Major Area: Young Child Survival and Development
Like other indigenous communities, the Awajun and the Huampis who live in the Amazonian area of Rio Santiago are amongst the most excluded groups in Peru, with low social indicators especially for children and adolescents. In order to reverse this situation UNICEF, in a joint effort with its partners, initiated a comprehensive community-based programme that produced significant improvements in indicators related to health, education and child protection.
The strategies developed and the results achieved through this programme demonstrate the possibility of progressing toward the fulfilment of children's rights, even in extremely remote and poor areas. The expansion of this kind of programme, coupled with higher public investment for indigenous areas, may help reduce the serious inequities that affect indigenous populations.
Peru faces strong inequalities in social indicators amongst the different segments of the population. The indigenous communities of the Peruvian Amazon represent the most affected social groups, such as the Awajum and the Huampis (population 12,000), who live in the Rio Santiago district of Condorcanqui Province in the department of Amazonas, one of the most isolated and inaccessible regions of the Peruvian Amazon. According to the initial baseline study performed in 2002, these populations suffer from low social indicators especially for children, adolescents and women:
Strategy & application
UNICEF – in partnership with the Ministries of Health, Education and Women and Social Development, the Regional Government of Amazonas, RENIEC, community organizations and indigenous federations – initiated a comprehensive community-based programme for the fulfilment of basic rights of indigenous children with special emphasis on health, nutrition, education, good treatment, identity and participation. The main strategies included strengthening the presence and capacities of public services in the 56 communities along the banks of the Santiago River, including health services and schools, in order to develop a network for child protection, and advocating the inclusion of these actions in local Plans and Budgets. Specific strategies include:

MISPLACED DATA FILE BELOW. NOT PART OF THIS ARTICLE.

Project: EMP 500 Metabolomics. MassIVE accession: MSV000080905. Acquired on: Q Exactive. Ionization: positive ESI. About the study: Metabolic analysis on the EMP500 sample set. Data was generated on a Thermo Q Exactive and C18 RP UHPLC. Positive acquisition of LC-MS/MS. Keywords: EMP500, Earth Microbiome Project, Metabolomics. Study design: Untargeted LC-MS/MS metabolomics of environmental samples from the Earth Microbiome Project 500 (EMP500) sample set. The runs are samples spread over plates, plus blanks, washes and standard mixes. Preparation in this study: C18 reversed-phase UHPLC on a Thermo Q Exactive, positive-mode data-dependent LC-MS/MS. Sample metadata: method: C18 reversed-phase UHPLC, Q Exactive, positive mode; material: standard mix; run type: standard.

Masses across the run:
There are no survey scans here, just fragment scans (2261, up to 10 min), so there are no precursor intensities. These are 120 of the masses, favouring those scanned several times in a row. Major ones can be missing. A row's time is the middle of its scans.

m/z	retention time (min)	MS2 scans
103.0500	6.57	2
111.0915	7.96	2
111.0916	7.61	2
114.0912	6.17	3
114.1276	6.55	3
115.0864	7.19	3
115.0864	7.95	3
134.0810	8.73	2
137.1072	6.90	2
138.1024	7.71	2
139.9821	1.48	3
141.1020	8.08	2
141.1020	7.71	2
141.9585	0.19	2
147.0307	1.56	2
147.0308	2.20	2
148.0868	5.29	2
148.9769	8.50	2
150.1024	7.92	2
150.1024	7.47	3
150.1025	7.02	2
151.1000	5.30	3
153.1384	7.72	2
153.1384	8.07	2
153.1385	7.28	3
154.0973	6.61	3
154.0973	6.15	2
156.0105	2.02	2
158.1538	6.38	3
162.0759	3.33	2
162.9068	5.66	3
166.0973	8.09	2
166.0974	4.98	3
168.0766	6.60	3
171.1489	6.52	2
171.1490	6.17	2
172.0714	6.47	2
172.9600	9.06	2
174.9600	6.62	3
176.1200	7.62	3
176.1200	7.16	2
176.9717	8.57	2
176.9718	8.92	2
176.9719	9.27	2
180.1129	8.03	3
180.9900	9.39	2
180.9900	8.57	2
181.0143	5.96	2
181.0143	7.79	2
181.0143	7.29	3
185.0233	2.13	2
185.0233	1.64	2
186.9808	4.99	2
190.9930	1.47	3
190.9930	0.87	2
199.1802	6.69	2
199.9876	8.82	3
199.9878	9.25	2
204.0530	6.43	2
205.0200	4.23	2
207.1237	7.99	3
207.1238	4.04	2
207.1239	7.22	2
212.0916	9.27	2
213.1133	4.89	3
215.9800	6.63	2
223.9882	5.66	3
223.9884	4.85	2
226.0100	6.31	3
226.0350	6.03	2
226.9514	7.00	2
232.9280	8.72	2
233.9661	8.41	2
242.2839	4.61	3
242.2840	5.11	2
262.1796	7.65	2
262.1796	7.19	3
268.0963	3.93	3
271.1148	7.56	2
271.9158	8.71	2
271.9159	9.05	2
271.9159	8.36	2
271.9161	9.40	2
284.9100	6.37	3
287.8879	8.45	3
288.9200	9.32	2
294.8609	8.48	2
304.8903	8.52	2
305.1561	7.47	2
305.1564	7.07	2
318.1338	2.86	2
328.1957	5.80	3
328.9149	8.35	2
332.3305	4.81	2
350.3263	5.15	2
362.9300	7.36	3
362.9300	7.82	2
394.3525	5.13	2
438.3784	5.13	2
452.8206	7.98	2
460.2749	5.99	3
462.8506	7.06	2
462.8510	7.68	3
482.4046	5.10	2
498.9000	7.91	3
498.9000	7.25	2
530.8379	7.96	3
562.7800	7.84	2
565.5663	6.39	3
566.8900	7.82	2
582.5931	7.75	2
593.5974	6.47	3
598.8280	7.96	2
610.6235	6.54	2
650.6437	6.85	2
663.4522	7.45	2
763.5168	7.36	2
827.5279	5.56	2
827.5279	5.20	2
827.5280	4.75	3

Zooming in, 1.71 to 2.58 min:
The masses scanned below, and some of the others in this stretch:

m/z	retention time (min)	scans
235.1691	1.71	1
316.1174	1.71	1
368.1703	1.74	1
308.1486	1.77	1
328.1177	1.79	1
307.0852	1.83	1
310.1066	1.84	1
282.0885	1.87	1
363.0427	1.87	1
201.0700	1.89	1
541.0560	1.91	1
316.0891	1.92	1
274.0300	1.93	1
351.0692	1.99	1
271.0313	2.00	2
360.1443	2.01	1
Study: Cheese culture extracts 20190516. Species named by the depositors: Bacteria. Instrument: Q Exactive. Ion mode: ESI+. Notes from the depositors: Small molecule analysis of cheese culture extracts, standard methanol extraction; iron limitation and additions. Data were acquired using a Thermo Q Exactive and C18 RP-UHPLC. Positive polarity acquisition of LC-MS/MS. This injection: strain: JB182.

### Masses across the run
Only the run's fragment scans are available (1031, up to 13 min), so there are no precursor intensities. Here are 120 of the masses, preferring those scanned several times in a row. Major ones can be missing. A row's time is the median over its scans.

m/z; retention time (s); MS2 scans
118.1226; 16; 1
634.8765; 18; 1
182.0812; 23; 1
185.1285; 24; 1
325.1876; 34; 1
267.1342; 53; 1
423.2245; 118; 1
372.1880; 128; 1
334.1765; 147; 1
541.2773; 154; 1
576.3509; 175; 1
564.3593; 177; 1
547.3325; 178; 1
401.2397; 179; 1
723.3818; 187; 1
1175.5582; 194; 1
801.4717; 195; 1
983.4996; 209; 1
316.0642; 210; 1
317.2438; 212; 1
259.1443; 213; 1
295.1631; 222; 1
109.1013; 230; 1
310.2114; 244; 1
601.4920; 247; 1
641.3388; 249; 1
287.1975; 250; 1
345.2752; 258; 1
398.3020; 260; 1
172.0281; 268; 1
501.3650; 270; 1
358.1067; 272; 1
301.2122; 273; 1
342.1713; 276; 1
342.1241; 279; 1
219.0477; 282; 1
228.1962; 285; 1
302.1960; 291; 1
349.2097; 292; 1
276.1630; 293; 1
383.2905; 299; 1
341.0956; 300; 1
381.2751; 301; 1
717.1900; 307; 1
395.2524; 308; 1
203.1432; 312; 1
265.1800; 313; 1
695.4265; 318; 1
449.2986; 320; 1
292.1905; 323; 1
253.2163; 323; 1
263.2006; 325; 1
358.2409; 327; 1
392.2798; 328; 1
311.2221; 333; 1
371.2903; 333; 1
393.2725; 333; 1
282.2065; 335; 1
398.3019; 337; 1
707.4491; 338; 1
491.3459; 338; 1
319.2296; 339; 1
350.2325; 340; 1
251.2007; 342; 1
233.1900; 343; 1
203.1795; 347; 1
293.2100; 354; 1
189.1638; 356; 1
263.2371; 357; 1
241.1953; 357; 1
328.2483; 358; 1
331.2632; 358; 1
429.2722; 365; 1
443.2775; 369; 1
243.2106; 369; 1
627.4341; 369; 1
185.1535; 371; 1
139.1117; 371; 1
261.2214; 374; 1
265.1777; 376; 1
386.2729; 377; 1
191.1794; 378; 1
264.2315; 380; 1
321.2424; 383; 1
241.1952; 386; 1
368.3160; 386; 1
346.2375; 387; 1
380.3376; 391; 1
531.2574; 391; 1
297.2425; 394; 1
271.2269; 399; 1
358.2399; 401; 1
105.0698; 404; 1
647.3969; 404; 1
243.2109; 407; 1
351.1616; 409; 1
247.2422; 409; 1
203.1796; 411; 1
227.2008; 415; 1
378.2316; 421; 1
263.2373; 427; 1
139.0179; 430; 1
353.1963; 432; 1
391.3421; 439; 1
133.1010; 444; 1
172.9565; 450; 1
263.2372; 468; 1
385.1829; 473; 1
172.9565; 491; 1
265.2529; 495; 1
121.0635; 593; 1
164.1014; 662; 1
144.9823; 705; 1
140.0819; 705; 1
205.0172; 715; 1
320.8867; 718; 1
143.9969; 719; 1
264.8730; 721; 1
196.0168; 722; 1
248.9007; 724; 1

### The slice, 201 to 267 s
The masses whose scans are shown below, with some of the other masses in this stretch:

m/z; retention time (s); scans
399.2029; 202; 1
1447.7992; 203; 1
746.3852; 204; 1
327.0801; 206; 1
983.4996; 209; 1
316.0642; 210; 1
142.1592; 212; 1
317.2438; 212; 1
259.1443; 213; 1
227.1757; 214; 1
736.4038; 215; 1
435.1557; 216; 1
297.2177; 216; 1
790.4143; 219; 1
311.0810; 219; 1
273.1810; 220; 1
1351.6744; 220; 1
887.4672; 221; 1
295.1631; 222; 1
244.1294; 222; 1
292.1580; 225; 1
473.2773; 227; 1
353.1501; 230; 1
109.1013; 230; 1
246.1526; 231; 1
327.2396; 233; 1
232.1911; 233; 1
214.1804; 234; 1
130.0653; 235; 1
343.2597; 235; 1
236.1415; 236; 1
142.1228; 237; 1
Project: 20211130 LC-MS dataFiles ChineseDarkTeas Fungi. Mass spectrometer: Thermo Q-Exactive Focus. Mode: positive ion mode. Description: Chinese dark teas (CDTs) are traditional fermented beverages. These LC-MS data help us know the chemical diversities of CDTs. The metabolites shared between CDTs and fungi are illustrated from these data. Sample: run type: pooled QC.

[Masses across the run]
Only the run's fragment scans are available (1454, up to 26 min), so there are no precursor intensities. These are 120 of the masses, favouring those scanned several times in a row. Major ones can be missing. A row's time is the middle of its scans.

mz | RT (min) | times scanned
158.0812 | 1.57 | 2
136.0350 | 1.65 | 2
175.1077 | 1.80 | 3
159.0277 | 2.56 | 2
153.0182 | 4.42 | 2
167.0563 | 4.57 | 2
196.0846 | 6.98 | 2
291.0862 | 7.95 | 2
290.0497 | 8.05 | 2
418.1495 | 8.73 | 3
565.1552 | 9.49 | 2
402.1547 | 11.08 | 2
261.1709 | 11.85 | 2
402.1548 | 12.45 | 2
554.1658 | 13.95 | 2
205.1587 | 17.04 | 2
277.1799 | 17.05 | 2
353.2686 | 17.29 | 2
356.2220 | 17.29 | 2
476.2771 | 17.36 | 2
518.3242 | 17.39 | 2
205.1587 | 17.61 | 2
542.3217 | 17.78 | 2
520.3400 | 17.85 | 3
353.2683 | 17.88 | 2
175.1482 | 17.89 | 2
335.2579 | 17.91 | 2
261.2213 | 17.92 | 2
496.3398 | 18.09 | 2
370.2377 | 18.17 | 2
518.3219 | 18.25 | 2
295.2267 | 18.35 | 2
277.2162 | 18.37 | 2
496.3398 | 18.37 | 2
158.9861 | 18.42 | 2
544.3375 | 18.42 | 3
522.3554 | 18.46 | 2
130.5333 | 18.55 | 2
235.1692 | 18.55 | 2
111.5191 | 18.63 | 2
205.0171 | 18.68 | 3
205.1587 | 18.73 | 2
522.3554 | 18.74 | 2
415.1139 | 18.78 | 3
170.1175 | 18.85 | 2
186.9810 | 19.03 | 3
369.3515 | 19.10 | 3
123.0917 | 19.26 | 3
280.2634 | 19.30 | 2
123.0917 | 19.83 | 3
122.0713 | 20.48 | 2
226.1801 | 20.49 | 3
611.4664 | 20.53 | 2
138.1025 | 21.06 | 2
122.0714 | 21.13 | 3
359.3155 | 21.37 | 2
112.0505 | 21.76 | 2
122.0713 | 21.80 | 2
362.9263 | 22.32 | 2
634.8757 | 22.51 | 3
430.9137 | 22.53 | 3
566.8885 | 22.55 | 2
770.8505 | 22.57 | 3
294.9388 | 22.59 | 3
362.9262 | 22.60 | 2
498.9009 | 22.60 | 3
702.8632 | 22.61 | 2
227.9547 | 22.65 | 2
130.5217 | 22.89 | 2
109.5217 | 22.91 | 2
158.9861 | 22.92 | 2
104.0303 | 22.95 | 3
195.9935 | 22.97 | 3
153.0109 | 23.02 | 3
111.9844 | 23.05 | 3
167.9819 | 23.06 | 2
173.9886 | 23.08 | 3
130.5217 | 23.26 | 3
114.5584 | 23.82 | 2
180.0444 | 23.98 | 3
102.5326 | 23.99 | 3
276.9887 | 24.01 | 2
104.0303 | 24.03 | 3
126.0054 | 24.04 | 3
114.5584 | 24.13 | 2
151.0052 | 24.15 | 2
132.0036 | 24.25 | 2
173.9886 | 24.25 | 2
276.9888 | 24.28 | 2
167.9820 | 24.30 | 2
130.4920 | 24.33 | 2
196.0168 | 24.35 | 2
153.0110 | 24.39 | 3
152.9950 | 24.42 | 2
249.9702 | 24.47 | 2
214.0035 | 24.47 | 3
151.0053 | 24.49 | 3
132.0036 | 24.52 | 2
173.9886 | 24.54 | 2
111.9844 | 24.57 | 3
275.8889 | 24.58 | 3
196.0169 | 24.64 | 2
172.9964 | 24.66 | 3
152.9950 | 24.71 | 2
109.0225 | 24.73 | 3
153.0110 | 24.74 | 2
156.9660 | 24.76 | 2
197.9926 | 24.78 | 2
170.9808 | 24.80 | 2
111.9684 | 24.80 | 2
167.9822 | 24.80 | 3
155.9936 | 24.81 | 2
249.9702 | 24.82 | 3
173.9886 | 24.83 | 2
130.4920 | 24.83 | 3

Significant results have been achieved through this intervention as evidenced by the progress study performed by the end of 2006:
While important achievements have been made in children’s rights in these indigenous communities, strengthening the capacities of institutions and public services of the State is a priority for ensuring sustainability. For this reason, in the next two years the focus will be on strengthening capacities of the regional and local governments in order to develop investment projects that will enable the inclusion of these activities in public budgets. In parallel, advocacy strategies will be used in order to raise the awareness of society and of government about the situation of indigenous communities and to expand this programme into other areas with indigenous populations.